The scariest part of this shift towards living life in public, at least for an out-and-proud introvert like me, is how quickly it became mandatory to contribute to this collective online diary. We all have those friends—who may be perfectly lovely people—who insist on documenting every thought, experience and meal they’ve ever had. Shying away from loud, public forms of expression can quickly brand you a buzzkill (I’ve been told that I’m “allergic to fun”). And yet disengagement is even more dangerous. To opt out of social media altogether is essentially to opt out of a social life.
Personally, I dreaded joining Twitter, but I did it to increase my visibility online, which is admittedly not great. Every time I go to tweet, I overthink it and then hate myself immediately afterwards. I use Facebook to communicate, but I don’t often post status updates or upload pictures. I dread the day I’ll get a smartphone, but I know that’s coming, too—because, unfortunately, opting out of the social network doesn’t just brand you an anti-social hermit; it can hurt you professionally.
More and more, we’re told that to have any success in an increasingly crowded, competitive marketplace, we need to amp up our online presence. When I graduated from university, I thought, Shit, do I need a website now? Do I need a logo? What font should I choose? What does Cambria say about me?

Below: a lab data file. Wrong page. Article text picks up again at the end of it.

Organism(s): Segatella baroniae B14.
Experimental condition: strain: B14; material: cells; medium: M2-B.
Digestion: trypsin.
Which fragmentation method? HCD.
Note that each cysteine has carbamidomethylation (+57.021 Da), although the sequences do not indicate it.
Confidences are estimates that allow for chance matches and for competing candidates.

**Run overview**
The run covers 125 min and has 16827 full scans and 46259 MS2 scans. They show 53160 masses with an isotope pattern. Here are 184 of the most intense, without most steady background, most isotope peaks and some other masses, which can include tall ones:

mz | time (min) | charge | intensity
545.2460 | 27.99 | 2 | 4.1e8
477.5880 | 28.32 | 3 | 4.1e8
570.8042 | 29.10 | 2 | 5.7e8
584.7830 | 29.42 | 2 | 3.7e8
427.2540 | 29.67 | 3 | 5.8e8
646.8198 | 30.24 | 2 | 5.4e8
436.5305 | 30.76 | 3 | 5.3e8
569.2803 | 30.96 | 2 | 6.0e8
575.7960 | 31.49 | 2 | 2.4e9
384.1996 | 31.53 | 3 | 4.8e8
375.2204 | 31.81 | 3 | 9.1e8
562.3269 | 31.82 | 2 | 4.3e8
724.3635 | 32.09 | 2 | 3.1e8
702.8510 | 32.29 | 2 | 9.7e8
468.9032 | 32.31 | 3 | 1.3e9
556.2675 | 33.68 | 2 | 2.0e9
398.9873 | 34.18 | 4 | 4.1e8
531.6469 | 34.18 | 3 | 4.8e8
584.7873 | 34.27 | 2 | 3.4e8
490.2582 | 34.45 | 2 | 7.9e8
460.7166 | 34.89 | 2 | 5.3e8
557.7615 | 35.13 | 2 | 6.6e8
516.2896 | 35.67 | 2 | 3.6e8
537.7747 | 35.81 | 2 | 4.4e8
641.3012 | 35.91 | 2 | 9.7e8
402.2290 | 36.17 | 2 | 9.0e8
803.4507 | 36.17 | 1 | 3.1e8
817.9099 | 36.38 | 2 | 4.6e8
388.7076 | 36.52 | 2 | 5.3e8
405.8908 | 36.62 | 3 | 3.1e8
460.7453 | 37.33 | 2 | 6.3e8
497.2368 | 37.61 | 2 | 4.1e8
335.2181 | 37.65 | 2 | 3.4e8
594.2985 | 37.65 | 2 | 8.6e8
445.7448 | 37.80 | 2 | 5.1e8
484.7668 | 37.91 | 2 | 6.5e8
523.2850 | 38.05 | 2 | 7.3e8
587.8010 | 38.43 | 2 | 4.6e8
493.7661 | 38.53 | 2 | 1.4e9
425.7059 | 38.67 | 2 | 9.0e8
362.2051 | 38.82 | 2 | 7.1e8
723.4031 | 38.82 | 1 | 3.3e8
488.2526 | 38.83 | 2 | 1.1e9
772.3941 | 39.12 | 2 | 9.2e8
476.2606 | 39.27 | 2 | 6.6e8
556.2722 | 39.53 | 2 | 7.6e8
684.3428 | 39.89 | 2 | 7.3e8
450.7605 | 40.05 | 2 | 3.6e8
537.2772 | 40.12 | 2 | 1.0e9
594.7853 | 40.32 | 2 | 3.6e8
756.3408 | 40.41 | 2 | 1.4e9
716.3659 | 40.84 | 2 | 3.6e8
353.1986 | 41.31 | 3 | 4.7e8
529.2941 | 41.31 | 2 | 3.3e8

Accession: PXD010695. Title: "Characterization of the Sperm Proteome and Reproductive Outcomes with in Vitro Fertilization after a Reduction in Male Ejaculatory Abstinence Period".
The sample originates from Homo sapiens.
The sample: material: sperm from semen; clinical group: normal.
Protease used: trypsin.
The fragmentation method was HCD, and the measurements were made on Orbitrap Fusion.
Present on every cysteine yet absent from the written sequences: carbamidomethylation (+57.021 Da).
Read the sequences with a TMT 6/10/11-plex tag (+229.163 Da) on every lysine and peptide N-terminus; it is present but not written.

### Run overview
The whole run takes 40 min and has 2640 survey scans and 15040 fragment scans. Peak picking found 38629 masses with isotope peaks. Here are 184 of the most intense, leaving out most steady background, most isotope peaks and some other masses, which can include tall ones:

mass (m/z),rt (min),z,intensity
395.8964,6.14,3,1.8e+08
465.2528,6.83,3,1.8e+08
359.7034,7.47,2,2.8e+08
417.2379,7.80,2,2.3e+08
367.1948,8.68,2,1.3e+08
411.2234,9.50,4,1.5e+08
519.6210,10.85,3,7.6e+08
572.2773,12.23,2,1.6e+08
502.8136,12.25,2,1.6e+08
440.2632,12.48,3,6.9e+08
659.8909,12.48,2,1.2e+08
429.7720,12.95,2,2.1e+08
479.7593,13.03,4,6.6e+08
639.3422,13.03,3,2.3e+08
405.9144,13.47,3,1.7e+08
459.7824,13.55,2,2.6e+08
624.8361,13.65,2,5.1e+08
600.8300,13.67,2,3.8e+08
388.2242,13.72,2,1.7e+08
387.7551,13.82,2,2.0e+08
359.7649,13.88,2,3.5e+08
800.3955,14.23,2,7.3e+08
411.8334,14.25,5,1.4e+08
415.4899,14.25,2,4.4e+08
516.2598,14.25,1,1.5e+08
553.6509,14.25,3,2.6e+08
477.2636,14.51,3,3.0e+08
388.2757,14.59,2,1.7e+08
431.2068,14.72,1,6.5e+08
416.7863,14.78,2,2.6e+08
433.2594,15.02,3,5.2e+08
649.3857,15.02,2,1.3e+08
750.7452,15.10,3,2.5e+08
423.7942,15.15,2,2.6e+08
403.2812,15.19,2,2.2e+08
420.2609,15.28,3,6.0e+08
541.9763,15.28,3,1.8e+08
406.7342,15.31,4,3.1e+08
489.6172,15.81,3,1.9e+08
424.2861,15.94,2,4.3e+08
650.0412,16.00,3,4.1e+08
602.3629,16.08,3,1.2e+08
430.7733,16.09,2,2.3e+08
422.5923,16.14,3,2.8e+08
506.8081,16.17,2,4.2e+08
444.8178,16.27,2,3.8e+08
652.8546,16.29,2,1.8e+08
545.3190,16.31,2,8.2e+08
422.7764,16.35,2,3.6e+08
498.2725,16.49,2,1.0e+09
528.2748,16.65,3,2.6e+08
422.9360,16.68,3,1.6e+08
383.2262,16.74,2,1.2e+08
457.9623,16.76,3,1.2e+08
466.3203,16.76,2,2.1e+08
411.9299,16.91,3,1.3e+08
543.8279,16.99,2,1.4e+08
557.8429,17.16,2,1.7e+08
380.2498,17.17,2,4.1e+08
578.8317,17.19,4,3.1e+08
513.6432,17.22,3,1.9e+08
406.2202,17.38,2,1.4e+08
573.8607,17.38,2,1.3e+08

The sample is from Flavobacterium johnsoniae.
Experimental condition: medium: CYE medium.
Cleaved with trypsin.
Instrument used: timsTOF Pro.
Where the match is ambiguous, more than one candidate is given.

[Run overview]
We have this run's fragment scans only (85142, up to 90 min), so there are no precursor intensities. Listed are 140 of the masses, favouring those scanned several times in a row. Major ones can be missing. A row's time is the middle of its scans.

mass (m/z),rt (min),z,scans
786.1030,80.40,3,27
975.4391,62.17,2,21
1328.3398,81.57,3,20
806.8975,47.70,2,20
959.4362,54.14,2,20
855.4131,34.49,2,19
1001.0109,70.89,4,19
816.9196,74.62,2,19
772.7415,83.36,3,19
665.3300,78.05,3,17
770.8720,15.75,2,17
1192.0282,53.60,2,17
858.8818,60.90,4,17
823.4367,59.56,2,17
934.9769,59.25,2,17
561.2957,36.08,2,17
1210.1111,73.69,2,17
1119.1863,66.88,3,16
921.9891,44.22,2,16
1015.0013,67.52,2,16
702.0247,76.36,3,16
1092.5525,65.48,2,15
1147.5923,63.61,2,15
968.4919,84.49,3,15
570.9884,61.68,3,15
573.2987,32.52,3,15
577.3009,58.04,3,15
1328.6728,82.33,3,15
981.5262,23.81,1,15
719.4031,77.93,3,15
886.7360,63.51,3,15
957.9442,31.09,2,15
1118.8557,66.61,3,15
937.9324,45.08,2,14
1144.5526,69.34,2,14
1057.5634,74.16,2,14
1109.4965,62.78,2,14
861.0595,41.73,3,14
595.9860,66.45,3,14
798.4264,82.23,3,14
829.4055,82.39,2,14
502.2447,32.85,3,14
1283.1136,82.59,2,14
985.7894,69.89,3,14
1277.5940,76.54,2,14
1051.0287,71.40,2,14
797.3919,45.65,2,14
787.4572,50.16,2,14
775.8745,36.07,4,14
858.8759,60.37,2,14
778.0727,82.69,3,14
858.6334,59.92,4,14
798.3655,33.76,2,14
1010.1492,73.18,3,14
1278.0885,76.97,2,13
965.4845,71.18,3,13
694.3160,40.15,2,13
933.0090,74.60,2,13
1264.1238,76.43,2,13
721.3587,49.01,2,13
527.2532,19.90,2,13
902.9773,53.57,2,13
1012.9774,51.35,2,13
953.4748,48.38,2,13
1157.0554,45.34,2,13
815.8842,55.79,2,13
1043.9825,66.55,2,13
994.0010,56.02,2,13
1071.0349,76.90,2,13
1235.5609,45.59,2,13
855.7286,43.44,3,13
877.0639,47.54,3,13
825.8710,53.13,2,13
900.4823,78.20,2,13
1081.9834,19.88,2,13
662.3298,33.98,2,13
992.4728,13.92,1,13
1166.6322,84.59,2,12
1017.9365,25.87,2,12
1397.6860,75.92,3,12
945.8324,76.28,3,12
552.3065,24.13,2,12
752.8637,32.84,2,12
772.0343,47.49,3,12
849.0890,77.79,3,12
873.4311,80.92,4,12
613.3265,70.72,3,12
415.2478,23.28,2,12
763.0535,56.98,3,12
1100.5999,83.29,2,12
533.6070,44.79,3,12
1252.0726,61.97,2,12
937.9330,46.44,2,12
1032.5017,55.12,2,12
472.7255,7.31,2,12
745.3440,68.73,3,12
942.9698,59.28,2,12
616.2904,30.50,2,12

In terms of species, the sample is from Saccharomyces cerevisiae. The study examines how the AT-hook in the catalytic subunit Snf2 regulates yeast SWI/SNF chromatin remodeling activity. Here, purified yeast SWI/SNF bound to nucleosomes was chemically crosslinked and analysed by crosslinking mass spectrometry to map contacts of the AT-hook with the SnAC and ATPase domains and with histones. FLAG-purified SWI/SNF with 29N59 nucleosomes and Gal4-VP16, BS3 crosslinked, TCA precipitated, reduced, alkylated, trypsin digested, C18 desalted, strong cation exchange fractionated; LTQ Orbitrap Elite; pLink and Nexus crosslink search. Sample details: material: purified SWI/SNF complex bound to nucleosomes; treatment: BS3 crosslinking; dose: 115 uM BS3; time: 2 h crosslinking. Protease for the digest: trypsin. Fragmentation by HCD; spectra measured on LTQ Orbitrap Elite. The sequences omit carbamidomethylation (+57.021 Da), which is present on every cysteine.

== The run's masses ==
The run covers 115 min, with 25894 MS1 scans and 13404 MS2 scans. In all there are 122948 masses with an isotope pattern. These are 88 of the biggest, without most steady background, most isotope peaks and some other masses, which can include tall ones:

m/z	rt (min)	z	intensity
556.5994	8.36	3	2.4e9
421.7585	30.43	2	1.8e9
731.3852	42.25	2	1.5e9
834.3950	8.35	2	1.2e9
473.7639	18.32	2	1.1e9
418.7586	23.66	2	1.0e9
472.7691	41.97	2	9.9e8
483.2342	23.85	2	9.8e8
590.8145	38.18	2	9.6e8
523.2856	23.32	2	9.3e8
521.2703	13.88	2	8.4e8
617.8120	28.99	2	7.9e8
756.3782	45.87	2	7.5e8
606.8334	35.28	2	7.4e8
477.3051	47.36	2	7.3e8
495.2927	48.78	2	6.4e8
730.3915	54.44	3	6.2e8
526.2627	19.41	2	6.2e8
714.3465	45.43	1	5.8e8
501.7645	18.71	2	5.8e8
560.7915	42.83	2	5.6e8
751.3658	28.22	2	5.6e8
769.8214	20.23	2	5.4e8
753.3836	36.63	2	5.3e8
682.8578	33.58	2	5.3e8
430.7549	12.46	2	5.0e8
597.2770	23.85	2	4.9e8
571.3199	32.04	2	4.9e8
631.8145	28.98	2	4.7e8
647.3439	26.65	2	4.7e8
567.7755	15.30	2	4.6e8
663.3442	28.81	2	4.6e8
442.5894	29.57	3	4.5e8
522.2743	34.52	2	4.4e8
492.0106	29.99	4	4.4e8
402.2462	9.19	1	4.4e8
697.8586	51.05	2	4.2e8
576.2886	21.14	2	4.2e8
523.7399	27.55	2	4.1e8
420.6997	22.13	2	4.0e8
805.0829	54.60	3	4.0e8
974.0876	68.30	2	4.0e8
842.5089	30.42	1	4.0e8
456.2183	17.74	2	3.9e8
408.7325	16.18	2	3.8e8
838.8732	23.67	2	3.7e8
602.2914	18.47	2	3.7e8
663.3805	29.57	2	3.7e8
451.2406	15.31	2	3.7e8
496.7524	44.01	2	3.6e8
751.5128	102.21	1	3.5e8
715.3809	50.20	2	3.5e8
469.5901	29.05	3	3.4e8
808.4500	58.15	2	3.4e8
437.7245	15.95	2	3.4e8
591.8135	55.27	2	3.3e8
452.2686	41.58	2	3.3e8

And that’s the problem: Even sour-faced gremlins like me are vulnerable to the Fear of Missing Out—that tension between wanting to be a part of it all and needing to disconnect, even if only to go to the bathroom. FOMO, as it is called, because everything in the digital age has to have an acronym, has gotten so out of control that it begs inclusion in the next edition of the Diagnostic and Statistical Manual of Mental Disorders. And it’s not just media-savvy twentysomethings who are susceptible to this. You don’t need to be young to feel the sting of waking up to a photo album of your friends at that awesome party you missed last night because you were marathon-watching The Bachelor. But while FOMO is what keeps some people plugged in at all times, for me it’s the opposite. The more tweets, photos, videos and status updates come my way, the more I want to turn my computer off and retreat into the safe, relatively manageable world of In Real Life.
Blame Mark Zuckerberg. When Facebook went public at the beginning of February, its doe-eyed CEO released a letter to investors describing it not as a company, but as some sort of religious sect, which would make Zuckerberg, its leader, a kind of social missionary. Facebook, he wrote, “was built to accomplish a social mission—to make the world more open and connected.”